The third step for implementing industry 4.0 technology is to look at the human angle. The fourth industrial revolution is going to be extremely disruptive: to industry, to commerce, and to humans most of all. Smarter automation backed by extensive data will cause huge shifts in duties and employment, which is why leaning on the best managers and leaders in your company is so important. 

These future industry 4.0 leaders need to be agile, adaptable, and communicative: with interconnectivity comes more long-distance work. If an employee can manage a machine from halfway around the world, that means a need for much tighter communication with managers. Plus, employees at a factory may have an entirely different workflow: a manager who once had ten people on the assembly line right in their sight may have to adapt to work-from-home technicians who can do their job from their cell phone.

Adaptability and communication are the only way for industry 4.0 to work, which means employing and training leaders who can accept and even embrace and celebrate a new way of doing things. 

Avoiding the Newest Dangers

With new technology comes new problems — think of it like an arm’s race. With new weapons comes new armor, which creates weapons to penetrate that armor, which births counter armor that’s effective against those missiles: you get the idea.

Though the effects of increased automation efficiency and longevity are obvious, it means your factory has become twice as vulnerable to hacking and malicious code. With fewer humans at fewer stations, a hack can do untold damage before anyone even realizes what happened.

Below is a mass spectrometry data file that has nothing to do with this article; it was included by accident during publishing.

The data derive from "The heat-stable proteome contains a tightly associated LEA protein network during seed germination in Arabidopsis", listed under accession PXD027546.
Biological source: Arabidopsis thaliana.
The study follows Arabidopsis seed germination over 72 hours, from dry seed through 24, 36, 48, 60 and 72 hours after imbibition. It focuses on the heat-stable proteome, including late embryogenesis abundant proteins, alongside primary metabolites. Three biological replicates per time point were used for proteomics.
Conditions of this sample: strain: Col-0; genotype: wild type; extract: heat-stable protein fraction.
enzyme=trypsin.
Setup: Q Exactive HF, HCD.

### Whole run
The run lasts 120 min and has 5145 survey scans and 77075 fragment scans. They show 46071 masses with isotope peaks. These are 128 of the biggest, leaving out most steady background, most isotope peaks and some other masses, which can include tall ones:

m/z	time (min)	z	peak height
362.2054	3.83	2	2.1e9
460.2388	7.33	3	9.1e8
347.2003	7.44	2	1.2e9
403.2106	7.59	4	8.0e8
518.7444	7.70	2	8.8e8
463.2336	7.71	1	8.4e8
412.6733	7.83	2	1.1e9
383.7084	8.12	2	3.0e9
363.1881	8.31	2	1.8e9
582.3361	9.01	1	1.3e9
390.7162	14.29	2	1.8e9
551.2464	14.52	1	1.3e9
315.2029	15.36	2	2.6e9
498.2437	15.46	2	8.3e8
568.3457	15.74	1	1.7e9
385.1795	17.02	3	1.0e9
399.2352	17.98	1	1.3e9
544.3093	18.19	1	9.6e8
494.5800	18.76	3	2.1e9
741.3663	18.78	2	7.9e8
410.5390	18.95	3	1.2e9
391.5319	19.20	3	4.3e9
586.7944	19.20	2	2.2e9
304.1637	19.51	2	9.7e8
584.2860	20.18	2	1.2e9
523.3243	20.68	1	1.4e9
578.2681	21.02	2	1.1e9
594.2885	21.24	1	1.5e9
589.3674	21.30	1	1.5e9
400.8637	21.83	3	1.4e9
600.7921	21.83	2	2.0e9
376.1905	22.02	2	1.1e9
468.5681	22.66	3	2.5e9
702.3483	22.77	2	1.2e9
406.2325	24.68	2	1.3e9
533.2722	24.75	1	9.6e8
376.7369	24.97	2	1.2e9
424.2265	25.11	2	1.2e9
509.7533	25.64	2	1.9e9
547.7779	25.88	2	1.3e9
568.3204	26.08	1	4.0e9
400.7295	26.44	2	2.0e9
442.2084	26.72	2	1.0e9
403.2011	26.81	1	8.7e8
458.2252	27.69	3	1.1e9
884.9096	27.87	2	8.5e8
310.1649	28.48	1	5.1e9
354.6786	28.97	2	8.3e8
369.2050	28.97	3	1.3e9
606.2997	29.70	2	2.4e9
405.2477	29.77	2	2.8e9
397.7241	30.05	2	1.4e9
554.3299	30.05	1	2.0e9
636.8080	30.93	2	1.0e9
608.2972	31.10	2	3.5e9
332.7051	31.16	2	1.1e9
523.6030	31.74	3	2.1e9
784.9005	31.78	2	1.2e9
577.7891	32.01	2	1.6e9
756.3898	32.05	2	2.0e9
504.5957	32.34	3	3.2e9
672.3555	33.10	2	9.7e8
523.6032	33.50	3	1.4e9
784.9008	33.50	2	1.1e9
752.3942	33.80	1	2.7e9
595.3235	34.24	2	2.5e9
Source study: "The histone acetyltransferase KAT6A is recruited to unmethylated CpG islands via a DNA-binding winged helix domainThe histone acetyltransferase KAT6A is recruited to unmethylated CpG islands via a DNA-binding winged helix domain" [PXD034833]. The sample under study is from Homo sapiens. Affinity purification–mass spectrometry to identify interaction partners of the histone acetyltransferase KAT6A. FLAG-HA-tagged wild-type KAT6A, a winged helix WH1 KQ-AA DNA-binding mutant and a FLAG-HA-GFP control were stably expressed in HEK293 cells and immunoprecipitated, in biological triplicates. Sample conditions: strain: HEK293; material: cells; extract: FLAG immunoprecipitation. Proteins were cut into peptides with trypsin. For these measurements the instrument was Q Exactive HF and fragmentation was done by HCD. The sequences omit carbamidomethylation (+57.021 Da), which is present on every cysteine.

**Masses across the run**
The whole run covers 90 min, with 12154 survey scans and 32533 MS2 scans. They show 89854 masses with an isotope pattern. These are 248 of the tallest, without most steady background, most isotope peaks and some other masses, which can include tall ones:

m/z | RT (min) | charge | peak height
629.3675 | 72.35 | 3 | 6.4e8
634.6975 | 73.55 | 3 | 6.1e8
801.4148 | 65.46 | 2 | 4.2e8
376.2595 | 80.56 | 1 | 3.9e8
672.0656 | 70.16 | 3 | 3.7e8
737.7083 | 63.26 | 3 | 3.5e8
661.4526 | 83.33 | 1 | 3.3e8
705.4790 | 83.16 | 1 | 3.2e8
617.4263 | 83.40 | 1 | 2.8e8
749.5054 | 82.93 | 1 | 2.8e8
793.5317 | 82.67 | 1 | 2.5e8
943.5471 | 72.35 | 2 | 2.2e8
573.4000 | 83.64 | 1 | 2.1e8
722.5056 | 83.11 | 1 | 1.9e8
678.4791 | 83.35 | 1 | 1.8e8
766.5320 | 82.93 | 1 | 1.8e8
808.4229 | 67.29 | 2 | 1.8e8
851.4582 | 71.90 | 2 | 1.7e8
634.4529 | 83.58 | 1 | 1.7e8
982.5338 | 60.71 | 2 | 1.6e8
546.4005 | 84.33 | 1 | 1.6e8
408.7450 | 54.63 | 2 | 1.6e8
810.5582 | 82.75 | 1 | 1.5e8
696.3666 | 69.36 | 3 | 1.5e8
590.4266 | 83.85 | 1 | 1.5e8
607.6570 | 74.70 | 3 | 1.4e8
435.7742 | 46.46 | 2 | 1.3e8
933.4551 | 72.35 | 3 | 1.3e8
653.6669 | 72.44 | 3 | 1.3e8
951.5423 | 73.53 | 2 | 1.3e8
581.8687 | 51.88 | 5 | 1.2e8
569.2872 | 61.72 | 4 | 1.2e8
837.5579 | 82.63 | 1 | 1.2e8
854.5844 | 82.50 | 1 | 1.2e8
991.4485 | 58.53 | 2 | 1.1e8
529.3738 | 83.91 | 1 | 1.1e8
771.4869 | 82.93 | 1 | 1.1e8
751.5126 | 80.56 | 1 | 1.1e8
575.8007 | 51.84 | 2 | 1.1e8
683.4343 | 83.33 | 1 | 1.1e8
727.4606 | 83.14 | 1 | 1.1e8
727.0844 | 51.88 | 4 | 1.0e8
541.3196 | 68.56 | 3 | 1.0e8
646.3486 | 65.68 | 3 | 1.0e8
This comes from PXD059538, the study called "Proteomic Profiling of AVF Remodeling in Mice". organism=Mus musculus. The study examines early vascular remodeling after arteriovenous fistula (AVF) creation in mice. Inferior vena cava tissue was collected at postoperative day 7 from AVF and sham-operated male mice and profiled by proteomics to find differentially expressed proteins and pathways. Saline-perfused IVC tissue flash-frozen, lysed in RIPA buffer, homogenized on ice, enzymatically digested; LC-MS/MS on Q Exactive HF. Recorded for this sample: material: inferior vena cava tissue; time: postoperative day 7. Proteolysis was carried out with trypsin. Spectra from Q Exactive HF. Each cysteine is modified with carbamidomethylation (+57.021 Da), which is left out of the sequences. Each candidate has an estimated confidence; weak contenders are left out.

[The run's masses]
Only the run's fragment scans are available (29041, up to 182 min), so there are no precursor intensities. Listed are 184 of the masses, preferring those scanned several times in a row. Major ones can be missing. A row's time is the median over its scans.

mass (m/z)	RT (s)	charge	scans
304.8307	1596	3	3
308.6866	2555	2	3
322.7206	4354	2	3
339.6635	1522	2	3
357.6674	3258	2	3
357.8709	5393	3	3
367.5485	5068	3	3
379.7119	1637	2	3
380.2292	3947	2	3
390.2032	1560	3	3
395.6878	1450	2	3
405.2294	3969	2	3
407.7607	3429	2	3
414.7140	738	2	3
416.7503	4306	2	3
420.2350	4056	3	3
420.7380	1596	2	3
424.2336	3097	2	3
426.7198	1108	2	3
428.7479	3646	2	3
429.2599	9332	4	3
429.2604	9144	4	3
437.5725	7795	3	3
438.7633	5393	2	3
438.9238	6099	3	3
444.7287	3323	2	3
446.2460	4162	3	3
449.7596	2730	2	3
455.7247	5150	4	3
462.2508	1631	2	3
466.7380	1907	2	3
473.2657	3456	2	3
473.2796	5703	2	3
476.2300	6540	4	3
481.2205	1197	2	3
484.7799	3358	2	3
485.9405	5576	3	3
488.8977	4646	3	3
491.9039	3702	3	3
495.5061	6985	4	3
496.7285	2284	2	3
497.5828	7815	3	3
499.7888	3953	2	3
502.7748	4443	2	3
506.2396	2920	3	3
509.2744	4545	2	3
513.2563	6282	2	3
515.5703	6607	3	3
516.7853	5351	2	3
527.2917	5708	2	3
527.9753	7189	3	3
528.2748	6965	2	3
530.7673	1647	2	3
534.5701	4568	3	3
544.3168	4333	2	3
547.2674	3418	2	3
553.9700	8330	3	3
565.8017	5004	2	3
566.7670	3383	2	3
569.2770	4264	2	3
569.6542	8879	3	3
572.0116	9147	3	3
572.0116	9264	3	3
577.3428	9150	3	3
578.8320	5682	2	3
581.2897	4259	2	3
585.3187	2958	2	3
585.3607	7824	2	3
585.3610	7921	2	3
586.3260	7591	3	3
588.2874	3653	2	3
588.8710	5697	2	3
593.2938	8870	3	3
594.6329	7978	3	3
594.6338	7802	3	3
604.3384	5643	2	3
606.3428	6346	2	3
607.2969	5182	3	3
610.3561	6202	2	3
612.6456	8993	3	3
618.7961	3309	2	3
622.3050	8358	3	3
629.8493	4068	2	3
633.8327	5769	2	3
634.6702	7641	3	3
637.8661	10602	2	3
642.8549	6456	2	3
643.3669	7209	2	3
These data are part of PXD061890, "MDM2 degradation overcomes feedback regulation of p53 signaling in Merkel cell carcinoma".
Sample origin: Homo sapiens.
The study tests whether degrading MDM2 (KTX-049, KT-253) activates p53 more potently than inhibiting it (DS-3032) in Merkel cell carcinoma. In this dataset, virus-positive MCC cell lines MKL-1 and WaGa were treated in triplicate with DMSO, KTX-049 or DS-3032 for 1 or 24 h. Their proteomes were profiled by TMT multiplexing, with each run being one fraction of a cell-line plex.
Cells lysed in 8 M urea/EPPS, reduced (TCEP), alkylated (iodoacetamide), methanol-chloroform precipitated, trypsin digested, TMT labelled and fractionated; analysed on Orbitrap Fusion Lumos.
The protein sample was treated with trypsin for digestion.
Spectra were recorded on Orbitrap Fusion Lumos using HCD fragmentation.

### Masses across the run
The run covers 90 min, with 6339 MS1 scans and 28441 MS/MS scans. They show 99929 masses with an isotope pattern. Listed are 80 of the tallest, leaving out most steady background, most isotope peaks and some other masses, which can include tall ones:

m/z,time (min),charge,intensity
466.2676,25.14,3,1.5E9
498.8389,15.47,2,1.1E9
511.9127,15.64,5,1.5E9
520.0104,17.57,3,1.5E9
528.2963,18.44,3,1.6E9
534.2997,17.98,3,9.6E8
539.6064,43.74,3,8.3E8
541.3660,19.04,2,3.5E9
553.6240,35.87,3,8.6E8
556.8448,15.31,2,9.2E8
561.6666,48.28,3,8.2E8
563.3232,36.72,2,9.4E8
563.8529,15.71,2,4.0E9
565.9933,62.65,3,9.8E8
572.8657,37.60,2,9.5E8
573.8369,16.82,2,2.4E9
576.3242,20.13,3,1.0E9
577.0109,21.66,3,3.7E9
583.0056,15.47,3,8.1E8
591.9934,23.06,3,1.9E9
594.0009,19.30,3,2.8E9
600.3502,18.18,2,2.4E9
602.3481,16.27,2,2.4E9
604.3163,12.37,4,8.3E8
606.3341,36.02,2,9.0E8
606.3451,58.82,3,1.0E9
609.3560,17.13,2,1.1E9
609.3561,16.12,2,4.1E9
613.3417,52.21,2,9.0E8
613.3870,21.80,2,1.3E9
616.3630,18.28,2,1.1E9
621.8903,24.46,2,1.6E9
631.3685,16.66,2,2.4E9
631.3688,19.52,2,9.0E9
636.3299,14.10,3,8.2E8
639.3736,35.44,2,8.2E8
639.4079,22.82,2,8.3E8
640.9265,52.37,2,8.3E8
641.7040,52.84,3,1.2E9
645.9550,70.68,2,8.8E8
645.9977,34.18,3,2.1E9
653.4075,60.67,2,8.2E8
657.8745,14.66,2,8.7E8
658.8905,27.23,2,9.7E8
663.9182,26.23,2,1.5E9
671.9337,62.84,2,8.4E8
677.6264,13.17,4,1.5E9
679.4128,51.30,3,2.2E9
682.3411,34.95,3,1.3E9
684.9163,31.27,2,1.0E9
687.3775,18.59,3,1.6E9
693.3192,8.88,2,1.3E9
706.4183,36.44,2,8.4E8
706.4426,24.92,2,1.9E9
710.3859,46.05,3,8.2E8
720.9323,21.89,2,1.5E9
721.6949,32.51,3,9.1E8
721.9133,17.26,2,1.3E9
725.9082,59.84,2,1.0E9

And since every aspect of your factory is going to be potentially accessible online, the need for cyber security in industrial manufacturing has never been higher. 

This tight level of security can be obtained in a number of ways. And these ways can even be combined, providing extra protection for each level. 

All of the robots, manufacturing devices, sensors, and internet-of-things parts must be on a tightly firewalled network, and that network must be accessible only through tried-and-true login technology like two-factor authentication. Combining a password with something physical like RFID chits, smart cards, or barcode-keyed ID badges greatly decrease the chance of a leak or crack.

When it comes to storing data like records and reports, the lifeblood of any efficiency initiative, consider the use of blockchain technology to secure these sensitive materials. Blockchain is a distributed ledger network, sort of like cloud technology if the data was shared in an encrypted form on every device in the network, with constant checking and validation to ensure that the data doesn’t get accessed or corrupted by the wrong person. 

These security measures are absolutely necessary to achieve industry 4.0 saturation in any given factory or larger enterprise. Remember: when everything is online, everything is online.

May the Fourth Be With You

The Fourth Industrial Revolution is here, and with it will come a swath of change and uncertainty. However, for those manufacturers who can grab a surfboard and get on their feet, they can ride this wave right to the bank. 

Contact a Cybernet expert today to get answers to any questions you have about the industrial computers, HMI panels, and mobile rugged tablets you’ll need to prepare for the rise of industry 4.0